Telltale skin lesions of syphilis, gonorrhea, human papillomavirus infection, and Haemophilus ducreyi infection.
A 17-year-old girl, who reported having unprotected sexual intercourse, complained of lower abdominal pain; vaginal trichomoniasis was diagnosed. Metronidazole was given for 8 days, and the symptoms resolved. One week later, joint pain and skin lesions developed. Three weeks after the original diagnosis, the patient was admitted to the hospital with night sweats, fever, and a rash.
About 20 nontender pustules were noted on the patient's hands, wrists, buttocks, and feet (A and B). Newly erupted lesions were seen on the soles; the patient had applied skin cream to an early pustule on the left sole. Joint tenderness was present in the left foot and knee and the right ankle. The white blood cell (WBC) count was 10,560/µL.
A clinical diagnosis of disseminated gonococcemia, or gonococcal arthritis-dermatitis syndrome, was made. Subsequently, blood and cervical cultures grew Neisseria gonorrhoeae on Thayer-Martin and chocolate agar media (C). Intravenous ceftriaxone, 1 g qd, and oral doxycycline, 100 mg q12h, were given; symptoms resolved within 48 hours.
Disseminated gonorrhea occurs in 0.5% to 3% of patients with gonorrhea. Untreated, asymptomatic primary disease is more common in women who are predisposed to gonococcal dissemination by menstruation and pregnancy.1,2
The pathogenesis of the gonococcal arthritis-dermatitis syndrome is unclear; however, bacteremia and immune complex formation have been demonstrated.3 Interestingly, the gonococci that cause disseminated infection are distinct from those that cause urethritis in that the former are resistant to complement- mediated bactericidal activity.4
The gonococcal arthritis-dermatitis syndrome typically presents as a 3-week primary infection with joint pain, fever, and rash.2 Disseminated gonococcemia most commonly features a pauciarticular arthritis of the wrists, fingers, elbows, knees, and ankles. HIV-infected patients often have involvement of typically unaffected joints, such as the sternoclavicular and hip joints.1
About 50% of patients with disseminated infection have dermatitis. Typically, few (between 2 and 20) lesions erupt, mostly on the distal extremities. Erythematous pinpoint macules may progress to vesiculopustules, tender or necrotic papules, or hemorrhagic bullae. These lesions are thought to be microabscesses of the skin that are secondary to embolization of bacteria.5 The WBC count is usually mini-mally elevated, as in this patient.5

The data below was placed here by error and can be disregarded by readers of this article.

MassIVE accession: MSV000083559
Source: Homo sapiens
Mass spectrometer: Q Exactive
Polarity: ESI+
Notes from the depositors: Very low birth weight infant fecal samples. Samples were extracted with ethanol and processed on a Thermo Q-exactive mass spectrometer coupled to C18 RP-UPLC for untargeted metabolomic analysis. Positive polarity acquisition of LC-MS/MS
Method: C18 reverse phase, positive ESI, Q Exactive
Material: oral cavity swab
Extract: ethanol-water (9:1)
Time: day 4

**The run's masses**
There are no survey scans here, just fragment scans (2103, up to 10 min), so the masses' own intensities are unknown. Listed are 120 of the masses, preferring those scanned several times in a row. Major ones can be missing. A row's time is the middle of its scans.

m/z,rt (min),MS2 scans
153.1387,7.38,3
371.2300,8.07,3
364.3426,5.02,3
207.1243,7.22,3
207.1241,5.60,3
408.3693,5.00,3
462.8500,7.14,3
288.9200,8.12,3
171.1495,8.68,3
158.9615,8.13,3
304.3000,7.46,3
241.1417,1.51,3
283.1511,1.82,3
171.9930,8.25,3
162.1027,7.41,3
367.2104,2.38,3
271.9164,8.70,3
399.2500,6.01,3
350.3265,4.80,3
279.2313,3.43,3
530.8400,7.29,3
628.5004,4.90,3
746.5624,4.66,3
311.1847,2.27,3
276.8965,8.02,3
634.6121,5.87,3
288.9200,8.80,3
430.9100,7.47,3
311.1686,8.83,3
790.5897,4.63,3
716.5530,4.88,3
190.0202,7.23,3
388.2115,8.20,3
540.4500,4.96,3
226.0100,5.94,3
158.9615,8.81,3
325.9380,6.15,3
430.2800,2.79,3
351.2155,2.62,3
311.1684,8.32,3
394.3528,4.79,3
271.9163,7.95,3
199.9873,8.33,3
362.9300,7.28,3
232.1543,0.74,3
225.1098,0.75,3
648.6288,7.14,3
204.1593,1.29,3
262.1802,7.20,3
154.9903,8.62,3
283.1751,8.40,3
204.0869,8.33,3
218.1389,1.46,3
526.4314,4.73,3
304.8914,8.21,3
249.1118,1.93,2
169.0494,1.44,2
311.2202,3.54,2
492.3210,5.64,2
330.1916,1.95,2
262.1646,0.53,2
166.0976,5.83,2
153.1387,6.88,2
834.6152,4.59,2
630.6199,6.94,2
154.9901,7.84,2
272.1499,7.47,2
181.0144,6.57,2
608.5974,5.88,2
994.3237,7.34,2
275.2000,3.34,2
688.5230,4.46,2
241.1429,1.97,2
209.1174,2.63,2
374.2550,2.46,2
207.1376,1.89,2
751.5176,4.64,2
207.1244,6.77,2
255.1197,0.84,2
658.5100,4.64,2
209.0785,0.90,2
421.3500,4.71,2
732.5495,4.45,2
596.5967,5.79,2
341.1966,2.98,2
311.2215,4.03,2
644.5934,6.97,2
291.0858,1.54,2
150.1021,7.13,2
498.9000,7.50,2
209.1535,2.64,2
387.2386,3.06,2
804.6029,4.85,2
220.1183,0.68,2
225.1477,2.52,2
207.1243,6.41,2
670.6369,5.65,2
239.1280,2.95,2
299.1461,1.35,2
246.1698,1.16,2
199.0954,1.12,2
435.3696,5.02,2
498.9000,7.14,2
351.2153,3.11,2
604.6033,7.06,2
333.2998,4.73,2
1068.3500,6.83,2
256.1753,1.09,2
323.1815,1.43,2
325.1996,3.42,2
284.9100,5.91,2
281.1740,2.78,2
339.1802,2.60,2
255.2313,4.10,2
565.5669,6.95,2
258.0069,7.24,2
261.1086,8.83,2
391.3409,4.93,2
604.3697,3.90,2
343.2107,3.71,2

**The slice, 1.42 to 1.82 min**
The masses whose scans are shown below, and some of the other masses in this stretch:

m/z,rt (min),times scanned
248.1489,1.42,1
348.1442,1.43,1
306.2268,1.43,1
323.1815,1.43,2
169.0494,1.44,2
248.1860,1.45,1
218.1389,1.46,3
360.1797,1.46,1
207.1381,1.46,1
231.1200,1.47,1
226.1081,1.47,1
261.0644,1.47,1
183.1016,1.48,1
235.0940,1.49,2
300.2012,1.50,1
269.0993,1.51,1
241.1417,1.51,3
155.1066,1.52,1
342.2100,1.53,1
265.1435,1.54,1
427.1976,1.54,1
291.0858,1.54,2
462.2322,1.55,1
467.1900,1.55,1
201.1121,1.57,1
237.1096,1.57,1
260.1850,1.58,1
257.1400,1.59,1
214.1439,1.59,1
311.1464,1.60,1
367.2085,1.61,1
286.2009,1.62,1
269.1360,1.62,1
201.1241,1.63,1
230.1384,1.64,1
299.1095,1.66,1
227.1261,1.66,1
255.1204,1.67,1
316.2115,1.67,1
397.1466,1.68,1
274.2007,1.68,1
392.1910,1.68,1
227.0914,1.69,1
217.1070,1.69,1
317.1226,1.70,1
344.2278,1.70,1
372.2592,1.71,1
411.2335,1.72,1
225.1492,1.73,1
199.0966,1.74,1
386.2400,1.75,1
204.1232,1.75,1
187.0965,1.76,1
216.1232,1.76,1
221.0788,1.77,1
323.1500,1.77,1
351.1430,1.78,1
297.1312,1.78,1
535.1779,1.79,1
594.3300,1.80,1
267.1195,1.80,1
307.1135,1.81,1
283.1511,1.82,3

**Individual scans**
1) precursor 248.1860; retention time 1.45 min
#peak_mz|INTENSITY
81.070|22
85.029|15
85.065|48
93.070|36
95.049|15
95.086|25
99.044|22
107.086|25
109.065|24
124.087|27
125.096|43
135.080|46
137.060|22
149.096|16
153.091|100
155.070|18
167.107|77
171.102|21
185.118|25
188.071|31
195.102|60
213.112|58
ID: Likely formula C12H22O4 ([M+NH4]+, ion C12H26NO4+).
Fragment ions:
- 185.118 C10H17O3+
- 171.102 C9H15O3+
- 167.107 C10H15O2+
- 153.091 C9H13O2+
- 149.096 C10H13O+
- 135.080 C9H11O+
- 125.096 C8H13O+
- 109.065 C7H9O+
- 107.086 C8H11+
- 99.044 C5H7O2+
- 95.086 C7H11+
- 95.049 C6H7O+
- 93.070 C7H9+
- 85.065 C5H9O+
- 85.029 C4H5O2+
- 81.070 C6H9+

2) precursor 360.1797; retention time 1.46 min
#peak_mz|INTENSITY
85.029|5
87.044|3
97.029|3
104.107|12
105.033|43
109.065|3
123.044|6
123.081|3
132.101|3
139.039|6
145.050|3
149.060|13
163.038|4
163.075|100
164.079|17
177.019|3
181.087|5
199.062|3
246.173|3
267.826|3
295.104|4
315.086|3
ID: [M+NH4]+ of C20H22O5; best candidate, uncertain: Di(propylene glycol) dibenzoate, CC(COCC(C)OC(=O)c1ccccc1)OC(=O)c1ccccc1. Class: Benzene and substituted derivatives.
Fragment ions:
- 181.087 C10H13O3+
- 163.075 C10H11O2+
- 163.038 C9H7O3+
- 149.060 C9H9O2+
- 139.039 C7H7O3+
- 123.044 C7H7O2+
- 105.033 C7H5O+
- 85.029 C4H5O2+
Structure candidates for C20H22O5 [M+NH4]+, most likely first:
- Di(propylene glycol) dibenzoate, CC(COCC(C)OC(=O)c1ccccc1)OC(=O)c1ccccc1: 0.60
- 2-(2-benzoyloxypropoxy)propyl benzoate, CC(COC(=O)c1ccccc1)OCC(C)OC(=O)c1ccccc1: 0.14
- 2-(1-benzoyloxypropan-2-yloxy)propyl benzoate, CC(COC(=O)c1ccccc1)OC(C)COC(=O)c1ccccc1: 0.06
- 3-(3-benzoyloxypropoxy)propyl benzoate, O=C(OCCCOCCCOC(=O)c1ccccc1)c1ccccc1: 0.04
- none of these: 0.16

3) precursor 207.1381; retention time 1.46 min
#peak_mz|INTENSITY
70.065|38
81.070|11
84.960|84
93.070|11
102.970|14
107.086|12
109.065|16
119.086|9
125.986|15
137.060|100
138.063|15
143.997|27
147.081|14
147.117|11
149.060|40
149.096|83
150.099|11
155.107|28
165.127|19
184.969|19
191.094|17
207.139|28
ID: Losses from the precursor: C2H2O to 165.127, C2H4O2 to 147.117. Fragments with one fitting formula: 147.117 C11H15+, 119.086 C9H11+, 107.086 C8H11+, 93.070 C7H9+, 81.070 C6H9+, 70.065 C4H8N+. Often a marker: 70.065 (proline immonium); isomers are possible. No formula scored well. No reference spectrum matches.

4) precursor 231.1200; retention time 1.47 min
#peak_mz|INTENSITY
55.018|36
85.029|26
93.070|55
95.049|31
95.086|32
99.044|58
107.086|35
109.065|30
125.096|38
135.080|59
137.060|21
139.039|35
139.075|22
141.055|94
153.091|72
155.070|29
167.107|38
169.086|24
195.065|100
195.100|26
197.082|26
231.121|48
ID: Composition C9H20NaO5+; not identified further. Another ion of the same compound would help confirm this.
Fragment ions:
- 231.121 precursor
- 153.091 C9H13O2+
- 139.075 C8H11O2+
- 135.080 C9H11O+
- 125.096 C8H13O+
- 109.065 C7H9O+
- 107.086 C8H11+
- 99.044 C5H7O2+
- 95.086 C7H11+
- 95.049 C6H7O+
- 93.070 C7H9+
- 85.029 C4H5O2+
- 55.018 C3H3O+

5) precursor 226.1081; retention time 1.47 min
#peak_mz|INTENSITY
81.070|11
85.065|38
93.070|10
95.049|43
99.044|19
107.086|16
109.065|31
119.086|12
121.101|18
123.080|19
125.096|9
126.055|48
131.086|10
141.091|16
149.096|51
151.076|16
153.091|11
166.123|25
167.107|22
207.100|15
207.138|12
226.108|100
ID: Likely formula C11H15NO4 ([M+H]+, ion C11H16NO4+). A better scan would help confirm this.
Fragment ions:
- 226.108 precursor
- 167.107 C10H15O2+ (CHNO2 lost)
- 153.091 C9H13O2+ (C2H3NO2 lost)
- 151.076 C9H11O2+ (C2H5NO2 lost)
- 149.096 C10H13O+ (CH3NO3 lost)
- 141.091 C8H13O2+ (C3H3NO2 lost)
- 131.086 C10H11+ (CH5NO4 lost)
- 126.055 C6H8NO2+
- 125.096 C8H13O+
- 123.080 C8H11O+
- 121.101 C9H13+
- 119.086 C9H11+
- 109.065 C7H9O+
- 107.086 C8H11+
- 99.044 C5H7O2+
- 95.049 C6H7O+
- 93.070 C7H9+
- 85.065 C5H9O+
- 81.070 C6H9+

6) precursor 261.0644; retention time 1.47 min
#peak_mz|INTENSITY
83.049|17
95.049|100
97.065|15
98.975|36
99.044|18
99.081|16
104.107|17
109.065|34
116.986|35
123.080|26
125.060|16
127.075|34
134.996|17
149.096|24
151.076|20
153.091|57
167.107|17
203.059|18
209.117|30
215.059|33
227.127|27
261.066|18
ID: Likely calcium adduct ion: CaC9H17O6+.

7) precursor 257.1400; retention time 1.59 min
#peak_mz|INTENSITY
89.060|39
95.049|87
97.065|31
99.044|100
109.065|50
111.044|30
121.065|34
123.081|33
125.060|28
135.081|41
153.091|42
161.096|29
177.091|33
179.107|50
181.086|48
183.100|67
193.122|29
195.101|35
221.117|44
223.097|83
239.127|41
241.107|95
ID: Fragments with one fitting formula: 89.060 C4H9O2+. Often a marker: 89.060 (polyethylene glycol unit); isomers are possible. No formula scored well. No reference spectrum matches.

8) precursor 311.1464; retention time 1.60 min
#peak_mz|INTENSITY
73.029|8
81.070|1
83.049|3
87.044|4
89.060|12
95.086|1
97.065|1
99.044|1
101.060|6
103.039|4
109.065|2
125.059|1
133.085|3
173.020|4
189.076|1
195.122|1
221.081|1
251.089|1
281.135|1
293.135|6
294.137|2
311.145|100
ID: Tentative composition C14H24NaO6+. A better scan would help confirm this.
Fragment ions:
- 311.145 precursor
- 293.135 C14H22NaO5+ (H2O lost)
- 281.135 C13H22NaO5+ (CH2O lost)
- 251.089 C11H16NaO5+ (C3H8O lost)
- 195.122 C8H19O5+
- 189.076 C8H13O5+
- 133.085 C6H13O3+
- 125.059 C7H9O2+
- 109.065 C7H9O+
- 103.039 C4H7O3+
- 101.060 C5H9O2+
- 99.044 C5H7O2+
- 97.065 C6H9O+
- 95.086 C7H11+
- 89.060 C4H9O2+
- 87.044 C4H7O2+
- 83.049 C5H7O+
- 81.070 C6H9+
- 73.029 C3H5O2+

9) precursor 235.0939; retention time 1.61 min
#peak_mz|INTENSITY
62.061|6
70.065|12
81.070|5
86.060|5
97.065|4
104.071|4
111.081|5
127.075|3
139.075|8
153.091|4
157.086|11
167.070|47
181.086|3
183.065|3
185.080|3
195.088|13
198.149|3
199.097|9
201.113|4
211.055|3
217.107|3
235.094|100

Generally, the diagnosis is made clinically; however, it is advisable to confirm the presence of the organism by culture isolation.2,3 Early in the disease course, blood cultures may be positive for gonococci, whereas cultures of skin lesions with chocolate agar and modified Thayer-Martin media are often negative.2,4 A DNA probe assay that is effective on a nonviable specimen can be used as an alternative to culture for diagnosis.6
Intravenous ceftriaxone for 2 or 3 days followed by an oral antibiotic, such as cefixime or ciprofloxacin-- for a total of 1 week of treatment--is recommended. Alternative regimens are available for patients who are allergic to these agents. Symptoms typically resolve within 24 to 48 hours after therapy is initiated. Concomitant administration of doxycycline for Chlamydia infection is routine, since 50% of patients with disseminated gonococcemia are coinfected.2
Pelvic inflammatory disease is the most significant complication of gonococcal infection in women.4,5 Prompt diagnosis and treatment of the infection are essential to prevent infertility, ectopic pregnancy, and chronic pelvic pain. Chronic arthritis, perihepatitis (Fitz-Hugh and Curtis syndrome), endocarditis, and meningitis are rare complications.3
(Case and photographs courtesy of Lisa Travis, MD, Sharon Glick, MD, and Eve Lowenstein, MD.)
1. Angulo JM, Espinoza LR. Gonococcal arthritis. Compr Ther. 1999;25:155-162.
2. Brown TJ, Yen-Moore A, Tyring SK. An overview of sexually transmitted diseases: part 1. J Am Acad Dermatol. 1999;41:511-532.
3. Feingold DS, Peacocke M. Gonorrhea. In: Freedberg IM, Eisen AZ, Wolff K, et al, eds. Fitzpatrick's Textbook of Dermatology in General Medicine. 5th ed. New York: McGraw-Hill; 1999:2598-2603.
4.Schoolnik GK, Buchanan TM, Hohnes KK. Gono-cocci causing disseminated gonococcal infection are resistant to the bactericidal action of normal human sera. J Clin Invest. 1976;58:1163-1173.
5. English JC, Monk JS. Gonococcal dermatitis-arthritis syndrome. Am Fam Physician. 1986;34: 77-79.
6. Schwebke JR, Zajackowski ME. Comparison of DNA probe (Gen-Probe) with culture for the detection of Neisseria gonorrhoeae in an urban SID programme. Genitourin Med. 1996;72:108-110.